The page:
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Our Chemical War

Late in 1961, a Defense Department official was making his first trip to South Vietnam. The defoliation program, aimed at destroying jungle used by the Viet Cong for cover, had begun in October and the official planned to take a firsthand look. He later gave a briefing to Premier Ngo Dinh Diem. Diem “pulled out a tremendous map and began to give me a briefing on how much land the Viet Cong controlled in the South,” the official recalled. “I found out later it probably was a standard briefing he gave to all visiting officials.”

Diem’s point was that the use of defoliants to deny the enemy jungle cover was well and good, but to be really effective the chemicals had to be used against the Viet Cong’s crops. “This wasn’t what we wanted,” the Pentagon official said, “but we started using the stuff for crop killing. At first I insisted a Vietnamese officer go along to identify the target as Viet Cong-controlled, but this eventually was prostituted.” The whole incident left him disconcerted, the official said.

Early in February, 1962, the Soviet Union accused the United States of waging chemical warfare in South Vietnam. Izvestia reported that “the Pentagon has marked the beginning of the new year by an unprecedented action: the use of chemical weapons.” It said US airplanes were defoliating jungles and added: “The Air Force even started to destroy by poisonous gas the crops on the peasants’ fields in the regions where dissatisfaction is spreading.” The article added that the important thing is not the extent of US use of gas warfare, “but the fact itself that an established principle has been violated.” The New York Times subsequently reported that the United States had turned down a South Vietnamese request to starve out the Communist guerrillas by spraying defoliants and herbicides on food crops. The dispatch noted that “the reluctance to join the cropkilling program urged by the South Vietnamese is believed based on American sensitivity to the possibility that accusations would be made that Americans took part in chemical warfare.”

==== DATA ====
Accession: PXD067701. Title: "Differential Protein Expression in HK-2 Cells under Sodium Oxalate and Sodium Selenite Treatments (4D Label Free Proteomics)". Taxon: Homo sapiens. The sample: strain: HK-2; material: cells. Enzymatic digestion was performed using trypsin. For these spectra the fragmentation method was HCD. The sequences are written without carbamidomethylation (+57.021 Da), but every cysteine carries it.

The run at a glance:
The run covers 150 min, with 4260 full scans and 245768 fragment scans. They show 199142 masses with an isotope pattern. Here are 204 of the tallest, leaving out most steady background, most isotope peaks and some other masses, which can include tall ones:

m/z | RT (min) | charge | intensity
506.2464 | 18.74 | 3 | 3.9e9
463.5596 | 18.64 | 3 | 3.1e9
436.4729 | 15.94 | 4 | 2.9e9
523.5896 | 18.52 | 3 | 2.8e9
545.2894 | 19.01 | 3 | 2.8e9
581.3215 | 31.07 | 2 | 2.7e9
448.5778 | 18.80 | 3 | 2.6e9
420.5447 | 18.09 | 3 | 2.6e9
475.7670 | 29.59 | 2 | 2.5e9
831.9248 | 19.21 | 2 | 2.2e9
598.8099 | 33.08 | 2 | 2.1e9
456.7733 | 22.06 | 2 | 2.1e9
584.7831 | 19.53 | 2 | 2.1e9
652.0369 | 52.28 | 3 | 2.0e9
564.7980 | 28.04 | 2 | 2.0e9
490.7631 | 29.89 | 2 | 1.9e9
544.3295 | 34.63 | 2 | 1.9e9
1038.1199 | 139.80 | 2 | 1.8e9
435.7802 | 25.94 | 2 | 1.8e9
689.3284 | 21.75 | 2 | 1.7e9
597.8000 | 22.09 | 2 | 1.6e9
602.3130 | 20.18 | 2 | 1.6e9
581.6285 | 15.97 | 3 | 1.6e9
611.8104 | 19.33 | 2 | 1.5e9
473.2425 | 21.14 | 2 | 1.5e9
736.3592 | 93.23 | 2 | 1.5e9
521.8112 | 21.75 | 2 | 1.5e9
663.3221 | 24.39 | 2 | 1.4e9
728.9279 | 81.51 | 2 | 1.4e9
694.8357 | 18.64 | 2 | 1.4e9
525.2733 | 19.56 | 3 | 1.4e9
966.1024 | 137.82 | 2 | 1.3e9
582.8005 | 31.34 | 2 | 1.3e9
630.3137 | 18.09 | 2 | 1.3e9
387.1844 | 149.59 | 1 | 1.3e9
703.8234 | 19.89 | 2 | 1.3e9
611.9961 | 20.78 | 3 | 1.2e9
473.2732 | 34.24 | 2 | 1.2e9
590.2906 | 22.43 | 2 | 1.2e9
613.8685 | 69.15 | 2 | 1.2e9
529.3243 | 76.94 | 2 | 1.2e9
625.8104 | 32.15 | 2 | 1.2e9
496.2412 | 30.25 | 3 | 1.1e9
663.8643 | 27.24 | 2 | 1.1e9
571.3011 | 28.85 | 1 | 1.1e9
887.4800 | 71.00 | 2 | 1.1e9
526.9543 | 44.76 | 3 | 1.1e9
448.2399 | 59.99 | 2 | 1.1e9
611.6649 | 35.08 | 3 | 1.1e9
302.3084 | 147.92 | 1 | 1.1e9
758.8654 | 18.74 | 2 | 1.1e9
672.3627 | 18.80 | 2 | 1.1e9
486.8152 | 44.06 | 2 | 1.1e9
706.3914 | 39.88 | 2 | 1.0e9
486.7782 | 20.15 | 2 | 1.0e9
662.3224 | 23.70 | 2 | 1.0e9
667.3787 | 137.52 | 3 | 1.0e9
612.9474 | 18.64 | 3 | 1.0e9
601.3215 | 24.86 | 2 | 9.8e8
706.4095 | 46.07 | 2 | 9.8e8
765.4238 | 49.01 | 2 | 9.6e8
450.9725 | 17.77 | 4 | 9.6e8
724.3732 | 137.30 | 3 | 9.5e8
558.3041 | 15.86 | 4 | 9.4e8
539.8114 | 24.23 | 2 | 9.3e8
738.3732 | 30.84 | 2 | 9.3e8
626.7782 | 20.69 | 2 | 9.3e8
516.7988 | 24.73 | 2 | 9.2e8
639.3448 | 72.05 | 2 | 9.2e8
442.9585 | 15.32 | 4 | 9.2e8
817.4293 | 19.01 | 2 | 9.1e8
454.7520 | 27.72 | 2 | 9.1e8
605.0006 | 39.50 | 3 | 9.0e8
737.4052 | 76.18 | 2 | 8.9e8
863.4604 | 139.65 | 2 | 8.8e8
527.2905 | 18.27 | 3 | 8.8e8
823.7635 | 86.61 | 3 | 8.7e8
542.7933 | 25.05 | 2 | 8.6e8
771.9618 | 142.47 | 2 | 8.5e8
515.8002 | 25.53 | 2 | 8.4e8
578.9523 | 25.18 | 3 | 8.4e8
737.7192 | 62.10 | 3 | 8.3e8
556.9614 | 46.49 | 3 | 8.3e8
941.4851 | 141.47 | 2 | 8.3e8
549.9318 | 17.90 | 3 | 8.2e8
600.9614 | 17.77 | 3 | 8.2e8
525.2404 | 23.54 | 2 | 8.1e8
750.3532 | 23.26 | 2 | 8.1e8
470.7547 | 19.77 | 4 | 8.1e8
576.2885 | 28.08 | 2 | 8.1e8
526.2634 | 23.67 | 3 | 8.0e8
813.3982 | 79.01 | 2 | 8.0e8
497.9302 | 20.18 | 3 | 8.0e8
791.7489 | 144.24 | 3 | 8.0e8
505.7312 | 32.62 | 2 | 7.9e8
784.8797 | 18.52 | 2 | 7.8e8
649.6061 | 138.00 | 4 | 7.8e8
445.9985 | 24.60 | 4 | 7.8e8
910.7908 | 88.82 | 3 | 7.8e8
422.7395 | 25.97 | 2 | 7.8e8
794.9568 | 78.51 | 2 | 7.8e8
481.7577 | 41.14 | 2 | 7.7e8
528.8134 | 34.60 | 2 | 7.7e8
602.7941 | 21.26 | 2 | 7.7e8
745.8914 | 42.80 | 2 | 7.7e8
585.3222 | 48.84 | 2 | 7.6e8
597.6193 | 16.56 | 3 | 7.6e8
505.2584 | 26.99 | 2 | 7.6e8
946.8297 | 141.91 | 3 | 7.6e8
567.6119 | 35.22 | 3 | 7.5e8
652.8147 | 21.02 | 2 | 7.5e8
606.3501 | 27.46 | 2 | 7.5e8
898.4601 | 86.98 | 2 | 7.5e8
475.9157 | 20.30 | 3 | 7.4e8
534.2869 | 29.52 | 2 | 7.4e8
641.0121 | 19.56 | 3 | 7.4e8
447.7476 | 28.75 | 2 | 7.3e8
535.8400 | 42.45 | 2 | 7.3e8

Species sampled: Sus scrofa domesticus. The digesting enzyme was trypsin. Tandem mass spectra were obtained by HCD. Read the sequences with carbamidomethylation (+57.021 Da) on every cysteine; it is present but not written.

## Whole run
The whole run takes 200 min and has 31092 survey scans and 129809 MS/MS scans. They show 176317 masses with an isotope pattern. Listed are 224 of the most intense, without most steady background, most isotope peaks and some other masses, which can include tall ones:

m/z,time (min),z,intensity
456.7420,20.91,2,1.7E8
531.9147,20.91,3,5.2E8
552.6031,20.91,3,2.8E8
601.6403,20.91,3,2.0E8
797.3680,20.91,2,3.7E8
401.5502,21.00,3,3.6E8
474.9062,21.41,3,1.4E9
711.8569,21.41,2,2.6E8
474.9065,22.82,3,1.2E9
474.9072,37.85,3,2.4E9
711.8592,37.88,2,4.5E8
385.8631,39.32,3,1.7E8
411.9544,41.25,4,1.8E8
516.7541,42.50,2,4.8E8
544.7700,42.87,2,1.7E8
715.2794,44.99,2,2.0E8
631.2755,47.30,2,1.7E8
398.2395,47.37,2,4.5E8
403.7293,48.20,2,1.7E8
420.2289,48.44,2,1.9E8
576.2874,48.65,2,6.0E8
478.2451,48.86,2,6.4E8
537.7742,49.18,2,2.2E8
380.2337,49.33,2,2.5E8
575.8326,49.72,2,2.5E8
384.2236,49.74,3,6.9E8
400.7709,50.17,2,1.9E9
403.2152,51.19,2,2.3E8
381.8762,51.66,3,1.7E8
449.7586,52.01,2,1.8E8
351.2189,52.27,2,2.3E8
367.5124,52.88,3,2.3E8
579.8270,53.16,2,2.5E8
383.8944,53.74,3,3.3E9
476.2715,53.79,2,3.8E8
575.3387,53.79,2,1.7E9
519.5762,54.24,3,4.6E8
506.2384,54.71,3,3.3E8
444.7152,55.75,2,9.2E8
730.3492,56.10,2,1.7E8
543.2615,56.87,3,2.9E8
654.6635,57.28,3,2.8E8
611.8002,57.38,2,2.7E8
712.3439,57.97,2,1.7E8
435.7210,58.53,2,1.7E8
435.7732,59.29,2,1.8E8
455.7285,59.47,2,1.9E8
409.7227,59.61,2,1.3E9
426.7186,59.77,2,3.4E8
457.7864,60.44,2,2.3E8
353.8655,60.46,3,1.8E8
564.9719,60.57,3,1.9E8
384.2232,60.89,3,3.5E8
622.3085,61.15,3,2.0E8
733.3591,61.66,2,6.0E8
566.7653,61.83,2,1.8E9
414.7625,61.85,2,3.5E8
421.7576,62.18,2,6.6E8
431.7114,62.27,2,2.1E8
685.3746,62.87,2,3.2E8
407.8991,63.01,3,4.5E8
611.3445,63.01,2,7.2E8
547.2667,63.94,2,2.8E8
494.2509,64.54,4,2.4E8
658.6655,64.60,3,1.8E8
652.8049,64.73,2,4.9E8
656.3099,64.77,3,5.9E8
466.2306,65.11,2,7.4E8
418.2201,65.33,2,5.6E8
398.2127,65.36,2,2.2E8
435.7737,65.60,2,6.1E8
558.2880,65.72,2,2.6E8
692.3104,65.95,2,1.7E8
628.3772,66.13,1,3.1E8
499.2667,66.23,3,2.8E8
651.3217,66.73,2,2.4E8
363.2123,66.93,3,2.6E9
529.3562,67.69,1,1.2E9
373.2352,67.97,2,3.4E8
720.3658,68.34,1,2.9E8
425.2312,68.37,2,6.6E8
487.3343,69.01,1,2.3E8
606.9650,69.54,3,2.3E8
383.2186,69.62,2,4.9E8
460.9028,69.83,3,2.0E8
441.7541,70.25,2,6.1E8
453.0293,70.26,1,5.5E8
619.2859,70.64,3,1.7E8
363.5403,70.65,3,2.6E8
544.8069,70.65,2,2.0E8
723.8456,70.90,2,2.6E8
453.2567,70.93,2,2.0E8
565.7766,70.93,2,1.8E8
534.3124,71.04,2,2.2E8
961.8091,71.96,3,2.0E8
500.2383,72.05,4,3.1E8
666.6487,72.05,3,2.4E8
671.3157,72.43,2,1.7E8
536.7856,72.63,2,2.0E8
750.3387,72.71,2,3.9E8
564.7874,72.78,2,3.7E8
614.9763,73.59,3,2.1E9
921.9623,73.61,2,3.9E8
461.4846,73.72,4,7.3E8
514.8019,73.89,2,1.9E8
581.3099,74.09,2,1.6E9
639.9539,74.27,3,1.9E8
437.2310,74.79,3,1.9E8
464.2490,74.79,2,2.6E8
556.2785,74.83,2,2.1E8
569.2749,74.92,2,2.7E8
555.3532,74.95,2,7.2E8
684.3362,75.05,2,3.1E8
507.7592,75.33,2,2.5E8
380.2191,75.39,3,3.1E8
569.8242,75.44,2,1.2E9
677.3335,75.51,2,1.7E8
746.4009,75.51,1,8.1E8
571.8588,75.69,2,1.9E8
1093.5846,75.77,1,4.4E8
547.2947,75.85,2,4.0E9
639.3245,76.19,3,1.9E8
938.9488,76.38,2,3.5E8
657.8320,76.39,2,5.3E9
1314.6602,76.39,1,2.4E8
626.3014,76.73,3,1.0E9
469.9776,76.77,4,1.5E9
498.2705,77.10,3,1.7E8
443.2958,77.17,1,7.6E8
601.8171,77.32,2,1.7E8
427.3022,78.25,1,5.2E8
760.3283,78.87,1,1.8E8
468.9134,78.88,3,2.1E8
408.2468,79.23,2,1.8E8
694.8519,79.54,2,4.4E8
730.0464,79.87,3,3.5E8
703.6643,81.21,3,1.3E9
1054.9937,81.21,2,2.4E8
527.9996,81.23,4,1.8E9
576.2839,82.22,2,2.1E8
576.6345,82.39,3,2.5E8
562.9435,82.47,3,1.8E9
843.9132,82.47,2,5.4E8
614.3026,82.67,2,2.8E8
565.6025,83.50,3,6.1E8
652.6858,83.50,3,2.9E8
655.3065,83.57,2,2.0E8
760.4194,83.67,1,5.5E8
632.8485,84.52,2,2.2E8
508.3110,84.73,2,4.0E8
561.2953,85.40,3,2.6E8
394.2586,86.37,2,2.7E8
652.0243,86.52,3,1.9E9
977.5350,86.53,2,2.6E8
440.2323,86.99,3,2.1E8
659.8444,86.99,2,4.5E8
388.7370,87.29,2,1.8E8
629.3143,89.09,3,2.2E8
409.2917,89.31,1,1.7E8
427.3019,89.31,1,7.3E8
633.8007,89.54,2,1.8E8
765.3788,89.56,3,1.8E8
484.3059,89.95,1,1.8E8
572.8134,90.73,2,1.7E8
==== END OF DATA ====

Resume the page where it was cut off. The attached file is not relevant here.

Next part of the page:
THE STORY was technically correct; US planes were not then directly involved in the specific spraying of food crops (although American defoliation missions against jungle growth along highways had begun). What the Times story did not say, however, is that by the end of November, 1961, according to Newsweek Magazine, American special warfare troops had begun teaching Vietnamese fliers how to spray “Communist-held areas with a chemical that turns the rice fields yellow, killing any crop being grown in rebel strongholds [my emphasis].” By early 1963, according to United Press International and the Minneapolis Tribune, the Vietnamese Air Force helicopters and planes were regularly using American defoliants and herbicides to destroy crops in Viet Cong territory.

Charles E. Smith, Saigon correspondent for UPI, wrote on March 16, 1963, that chemical defoliants and herbicides “are used in certain places in the central highlands where Viet Cong terrorists grow crops. In such cases the aim is to eliminate sources of food.” On April 4, Jack Wilson of the Minneapolis Tribune wrote that “crop spraying has been limited to areas dominated by the Viet Cong” in the central highlands area dominated by the Montagnard tribesmen. Wilson said that “Defense Department officials who receive regular reports on the food spraying campaign feel that the Vietnam government is conducting it with proper regard for its touchy aspects.”